skip navigation


Abstract Database

Register for Latest Research

Stay Informed
Register with NCJRS to receive NCJRS's biweekly e-newsletter JUSTINFO and additional periodic emails from NCJRS and the NCJRS federal sponsors that highlight the latest research published or sponsored by the Office of Justice Programs.

NCJRS Abstract

To download this abstract, check the box next to the NCJ number then click the "Back To Search Results" link. Then, click the "Download" button on the Search Results page. Also see the Obtain Documents page for direction on how to access resources online, via mail, through interlibrary loans, or in a local library.


NCJ Number: 144862 Add to Shopping cart Find in a Library
Journal: Law and Order  Volume:41  Issue:9  Dated:(September 1993)  Pages:104-106
Author(s): T W Burke
Date Published: 1993
Page Count: 3
Sponsoring Agency: National Institute of Justice/
Rockville, MD 20849
NCJRS Photocopy Services
Rockville, MD 20849-6000
Sale Source: National Institute of Justice/
NCJRS paper reproduction
Box 6000, Dept F
Rockville, MD 20849
United States of America

NCJRS Photocopy Services
Box 6000
Rockville, MD 20849-6000
United States of America
Type: Report (Technical)
Format: Article
Language: English
Country: United States of America
Annotation: Police agencies in several parts of the country are using pot-bellied pigs on a trial basis to sniff out narcotics.
Abstract: These pigs originated in Vietnam and first came to the United States via Canada in 1986. Although the pigs have not replaced drug-sniffing dogs, they have several qualities that could be quite useful to law enforcement. Although they have poor eyesight, their senses of smell and hearing are exemplary. Unlike dogs, they can smell things underground as well as on the surface. Owners also claim that pot-bellied pigs are smarter than dogs and can learn to respond to spoken words and commands within days. Although they cannot climb easily, they are much lighter and more transportable than dogs. They are also cost-effective for law enforcement. They cost $300-500 each, are cheaper to feed than dogs, and can live up to 20 years. They can be bred as early as five months of age and can produce three litters per year. They are easily housebroken and will use a litter box. They can be taught to sit, walk with a leash, ride in a car, and lie down. They do not shed and thus can be used by police officers with allergies. Police agencies interested in learning more about these pigs should seek the advice of experts familiar with these animals and should also check local zoning laws and ordinances. Photographs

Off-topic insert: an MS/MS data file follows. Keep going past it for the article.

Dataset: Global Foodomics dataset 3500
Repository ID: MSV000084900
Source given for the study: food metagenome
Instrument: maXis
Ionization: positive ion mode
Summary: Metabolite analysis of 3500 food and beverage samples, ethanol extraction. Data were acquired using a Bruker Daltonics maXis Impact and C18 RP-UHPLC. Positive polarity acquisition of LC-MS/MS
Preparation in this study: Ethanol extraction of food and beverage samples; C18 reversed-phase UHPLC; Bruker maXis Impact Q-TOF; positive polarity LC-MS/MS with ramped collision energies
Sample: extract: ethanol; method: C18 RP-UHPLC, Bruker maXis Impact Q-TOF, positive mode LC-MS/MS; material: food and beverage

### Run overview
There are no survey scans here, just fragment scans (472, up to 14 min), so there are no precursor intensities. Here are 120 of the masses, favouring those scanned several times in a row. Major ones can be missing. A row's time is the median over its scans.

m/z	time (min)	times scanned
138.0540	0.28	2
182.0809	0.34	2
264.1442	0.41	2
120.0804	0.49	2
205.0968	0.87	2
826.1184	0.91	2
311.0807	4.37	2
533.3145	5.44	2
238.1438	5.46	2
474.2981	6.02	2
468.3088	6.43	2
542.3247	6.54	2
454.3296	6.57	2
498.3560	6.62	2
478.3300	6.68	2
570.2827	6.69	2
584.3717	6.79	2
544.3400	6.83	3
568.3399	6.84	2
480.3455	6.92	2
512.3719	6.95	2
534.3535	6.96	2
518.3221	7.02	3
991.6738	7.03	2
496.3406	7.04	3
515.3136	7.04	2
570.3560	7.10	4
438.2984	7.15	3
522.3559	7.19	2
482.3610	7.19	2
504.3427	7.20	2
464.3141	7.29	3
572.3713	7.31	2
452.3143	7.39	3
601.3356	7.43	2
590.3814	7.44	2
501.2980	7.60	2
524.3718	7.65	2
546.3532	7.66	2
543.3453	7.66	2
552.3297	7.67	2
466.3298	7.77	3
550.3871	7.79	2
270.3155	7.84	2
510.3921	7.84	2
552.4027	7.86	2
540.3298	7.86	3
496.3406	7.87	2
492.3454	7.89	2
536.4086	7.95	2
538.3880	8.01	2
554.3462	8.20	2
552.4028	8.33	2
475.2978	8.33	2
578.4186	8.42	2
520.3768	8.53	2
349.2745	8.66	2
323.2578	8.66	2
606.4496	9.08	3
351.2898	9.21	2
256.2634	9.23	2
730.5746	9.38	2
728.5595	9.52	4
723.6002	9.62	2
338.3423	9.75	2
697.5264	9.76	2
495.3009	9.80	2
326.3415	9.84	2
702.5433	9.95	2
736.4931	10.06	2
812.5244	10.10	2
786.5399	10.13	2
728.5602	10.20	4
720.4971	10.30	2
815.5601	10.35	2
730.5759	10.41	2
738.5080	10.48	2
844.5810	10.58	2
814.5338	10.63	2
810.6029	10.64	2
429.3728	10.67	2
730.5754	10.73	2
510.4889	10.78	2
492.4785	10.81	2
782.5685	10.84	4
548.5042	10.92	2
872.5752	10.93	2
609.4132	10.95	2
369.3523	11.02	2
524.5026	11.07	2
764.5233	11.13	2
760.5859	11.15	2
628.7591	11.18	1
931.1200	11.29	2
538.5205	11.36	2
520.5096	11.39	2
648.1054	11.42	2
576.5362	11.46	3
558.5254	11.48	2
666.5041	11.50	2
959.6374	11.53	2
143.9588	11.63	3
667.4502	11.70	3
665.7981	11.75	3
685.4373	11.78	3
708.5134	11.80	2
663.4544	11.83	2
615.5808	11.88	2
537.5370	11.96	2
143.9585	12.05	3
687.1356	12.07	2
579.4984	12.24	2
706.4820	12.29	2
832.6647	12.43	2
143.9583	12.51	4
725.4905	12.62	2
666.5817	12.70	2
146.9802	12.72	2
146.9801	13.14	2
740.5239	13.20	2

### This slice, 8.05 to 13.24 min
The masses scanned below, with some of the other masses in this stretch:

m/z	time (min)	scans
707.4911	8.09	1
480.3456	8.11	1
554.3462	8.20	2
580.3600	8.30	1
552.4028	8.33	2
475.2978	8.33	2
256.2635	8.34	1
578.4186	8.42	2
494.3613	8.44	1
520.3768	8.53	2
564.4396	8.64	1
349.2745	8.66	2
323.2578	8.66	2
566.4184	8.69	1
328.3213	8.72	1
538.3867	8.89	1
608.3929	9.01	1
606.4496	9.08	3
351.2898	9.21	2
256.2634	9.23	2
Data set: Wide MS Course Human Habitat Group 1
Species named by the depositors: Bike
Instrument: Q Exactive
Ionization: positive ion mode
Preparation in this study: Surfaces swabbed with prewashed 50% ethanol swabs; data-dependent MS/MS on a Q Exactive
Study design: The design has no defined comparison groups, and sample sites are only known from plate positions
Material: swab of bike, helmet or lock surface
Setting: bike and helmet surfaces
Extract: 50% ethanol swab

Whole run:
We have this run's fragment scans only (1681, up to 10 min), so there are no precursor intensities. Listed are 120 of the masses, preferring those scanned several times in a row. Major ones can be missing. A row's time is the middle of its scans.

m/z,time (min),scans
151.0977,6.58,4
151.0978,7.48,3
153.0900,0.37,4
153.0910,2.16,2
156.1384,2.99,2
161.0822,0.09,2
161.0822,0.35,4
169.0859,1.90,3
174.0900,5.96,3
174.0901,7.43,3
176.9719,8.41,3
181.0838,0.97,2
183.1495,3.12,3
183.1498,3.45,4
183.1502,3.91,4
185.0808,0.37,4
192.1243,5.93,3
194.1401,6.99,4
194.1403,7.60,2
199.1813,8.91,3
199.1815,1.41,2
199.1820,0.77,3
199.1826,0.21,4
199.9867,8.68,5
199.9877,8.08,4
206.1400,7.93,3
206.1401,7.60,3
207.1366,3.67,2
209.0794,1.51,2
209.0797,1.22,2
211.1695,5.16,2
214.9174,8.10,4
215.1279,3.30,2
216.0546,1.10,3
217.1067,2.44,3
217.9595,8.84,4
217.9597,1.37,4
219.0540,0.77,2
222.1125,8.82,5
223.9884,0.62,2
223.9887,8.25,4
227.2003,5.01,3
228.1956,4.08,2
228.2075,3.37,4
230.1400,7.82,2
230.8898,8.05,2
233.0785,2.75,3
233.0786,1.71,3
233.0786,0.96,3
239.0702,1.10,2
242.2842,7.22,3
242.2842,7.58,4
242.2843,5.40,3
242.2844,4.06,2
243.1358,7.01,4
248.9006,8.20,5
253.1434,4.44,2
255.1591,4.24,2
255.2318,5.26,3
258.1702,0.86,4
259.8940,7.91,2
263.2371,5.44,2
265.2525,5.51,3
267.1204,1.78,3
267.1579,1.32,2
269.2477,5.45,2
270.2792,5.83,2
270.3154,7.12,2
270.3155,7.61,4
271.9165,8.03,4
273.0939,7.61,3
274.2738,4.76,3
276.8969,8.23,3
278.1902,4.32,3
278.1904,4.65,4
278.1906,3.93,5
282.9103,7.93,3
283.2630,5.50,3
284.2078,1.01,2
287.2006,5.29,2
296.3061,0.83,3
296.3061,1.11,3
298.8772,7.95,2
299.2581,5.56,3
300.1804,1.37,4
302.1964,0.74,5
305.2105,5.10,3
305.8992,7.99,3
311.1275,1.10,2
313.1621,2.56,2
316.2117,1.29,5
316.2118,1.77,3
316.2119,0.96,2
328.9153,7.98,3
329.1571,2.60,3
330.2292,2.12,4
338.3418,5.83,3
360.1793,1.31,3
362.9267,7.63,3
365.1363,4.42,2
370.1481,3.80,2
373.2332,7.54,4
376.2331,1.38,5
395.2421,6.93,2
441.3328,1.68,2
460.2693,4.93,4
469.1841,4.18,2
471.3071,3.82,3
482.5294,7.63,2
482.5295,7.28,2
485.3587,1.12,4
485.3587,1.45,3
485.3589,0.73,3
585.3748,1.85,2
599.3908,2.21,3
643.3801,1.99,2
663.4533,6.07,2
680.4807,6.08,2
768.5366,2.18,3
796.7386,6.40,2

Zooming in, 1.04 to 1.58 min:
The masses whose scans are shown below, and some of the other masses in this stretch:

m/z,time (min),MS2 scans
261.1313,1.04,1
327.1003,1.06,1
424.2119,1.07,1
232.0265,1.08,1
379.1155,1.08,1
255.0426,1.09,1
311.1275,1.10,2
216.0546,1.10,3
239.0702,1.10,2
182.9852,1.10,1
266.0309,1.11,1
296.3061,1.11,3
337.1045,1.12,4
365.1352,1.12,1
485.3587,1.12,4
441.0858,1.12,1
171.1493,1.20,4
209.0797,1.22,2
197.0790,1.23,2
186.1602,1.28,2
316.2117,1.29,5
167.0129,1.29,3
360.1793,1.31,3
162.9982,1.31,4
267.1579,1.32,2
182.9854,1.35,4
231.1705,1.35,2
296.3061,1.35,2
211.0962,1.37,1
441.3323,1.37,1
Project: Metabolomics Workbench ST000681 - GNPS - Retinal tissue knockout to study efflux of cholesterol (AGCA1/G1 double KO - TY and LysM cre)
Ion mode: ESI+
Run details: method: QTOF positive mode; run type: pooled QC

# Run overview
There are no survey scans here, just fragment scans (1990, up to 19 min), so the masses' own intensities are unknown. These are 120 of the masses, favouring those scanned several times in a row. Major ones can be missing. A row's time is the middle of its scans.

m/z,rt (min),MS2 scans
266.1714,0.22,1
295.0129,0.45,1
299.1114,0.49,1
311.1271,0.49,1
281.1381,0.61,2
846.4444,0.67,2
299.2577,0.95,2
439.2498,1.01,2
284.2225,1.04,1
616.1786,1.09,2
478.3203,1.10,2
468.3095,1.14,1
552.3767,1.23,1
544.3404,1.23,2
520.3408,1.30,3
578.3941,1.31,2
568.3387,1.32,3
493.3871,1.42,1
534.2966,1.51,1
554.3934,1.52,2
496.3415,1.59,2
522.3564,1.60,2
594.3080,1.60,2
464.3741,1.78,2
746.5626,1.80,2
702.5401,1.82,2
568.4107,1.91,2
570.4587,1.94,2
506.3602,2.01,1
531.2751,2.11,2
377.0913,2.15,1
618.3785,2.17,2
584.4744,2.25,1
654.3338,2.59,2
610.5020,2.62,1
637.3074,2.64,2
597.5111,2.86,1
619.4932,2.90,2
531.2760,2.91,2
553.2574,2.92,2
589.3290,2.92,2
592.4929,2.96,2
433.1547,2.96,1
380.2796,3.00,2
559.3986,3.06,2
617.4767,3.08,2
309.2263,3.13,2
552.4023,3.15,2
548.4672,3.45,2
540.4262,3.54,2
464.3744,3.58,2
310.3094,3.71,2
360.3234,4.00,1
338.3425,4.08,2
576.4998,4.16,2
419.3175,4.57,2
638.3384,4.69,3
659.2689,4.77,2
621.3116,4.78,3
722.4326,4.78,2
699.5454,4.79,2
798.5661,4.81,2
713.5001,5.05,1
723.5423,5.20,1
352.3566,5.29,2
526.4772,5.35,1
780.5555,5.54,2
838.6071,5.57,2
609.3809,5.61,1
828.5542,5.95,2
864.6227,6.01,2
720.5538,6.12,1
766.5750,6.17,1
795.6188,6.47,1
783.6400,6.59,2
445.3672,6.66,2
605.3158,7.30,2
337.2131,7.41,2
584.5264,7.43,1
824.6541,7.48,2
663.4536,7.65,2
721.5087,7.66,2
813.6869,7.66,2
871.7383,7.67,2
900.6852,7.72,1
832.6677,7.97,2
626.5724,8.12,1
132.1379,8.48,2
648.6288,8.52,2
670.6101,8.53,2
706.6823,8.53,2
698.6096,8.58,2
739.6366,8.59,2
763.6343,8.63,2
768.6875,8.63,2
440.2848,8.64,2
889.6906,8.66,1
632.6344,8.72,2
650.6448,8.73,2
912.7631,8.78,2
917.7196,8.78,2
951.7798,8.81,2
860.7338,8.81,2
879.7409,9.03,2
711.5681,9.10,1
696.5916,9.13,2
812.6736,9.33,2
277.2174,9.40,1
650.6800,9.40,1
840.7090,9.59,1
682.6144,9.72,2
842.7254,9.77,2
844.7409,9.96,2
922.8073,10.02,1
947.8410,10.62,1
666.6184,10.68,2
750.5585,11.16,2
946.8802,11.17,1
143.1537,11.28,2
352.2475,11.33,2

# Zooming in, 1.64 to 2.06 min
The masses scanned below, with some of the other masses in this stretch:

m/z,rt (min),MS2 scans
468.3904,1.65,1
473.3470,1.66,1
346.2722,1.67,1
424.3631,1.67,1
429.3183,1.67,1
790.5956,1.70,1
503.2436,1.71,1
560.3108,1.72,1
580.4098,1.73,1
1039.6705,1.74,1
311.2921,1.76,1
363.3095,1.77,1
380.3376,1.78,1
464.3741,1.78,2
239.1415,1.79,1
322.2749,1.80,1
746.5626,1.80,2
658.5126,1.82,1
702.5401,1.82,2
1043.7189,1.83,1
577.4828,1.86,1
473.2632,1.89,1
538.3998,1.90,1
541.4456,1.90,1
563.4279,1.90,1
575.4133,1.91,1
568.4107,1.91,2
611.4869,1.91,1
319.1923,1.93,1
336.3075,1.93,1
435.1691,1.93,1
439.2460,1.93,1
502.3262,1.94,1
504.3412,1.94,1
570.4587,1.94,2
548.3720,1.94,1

Main Term(s): Drug detection; Drug detection dogs
Index Term(s): Police; Police dog training; Police dogs
To cite this abstract, use the following link:

*A link to the full-text document is provided whenever possible. For documents not available online, a link to the publisher's website is provided. Tell us how you use the NCJRS Library and Abstracts Database - send us your feedback.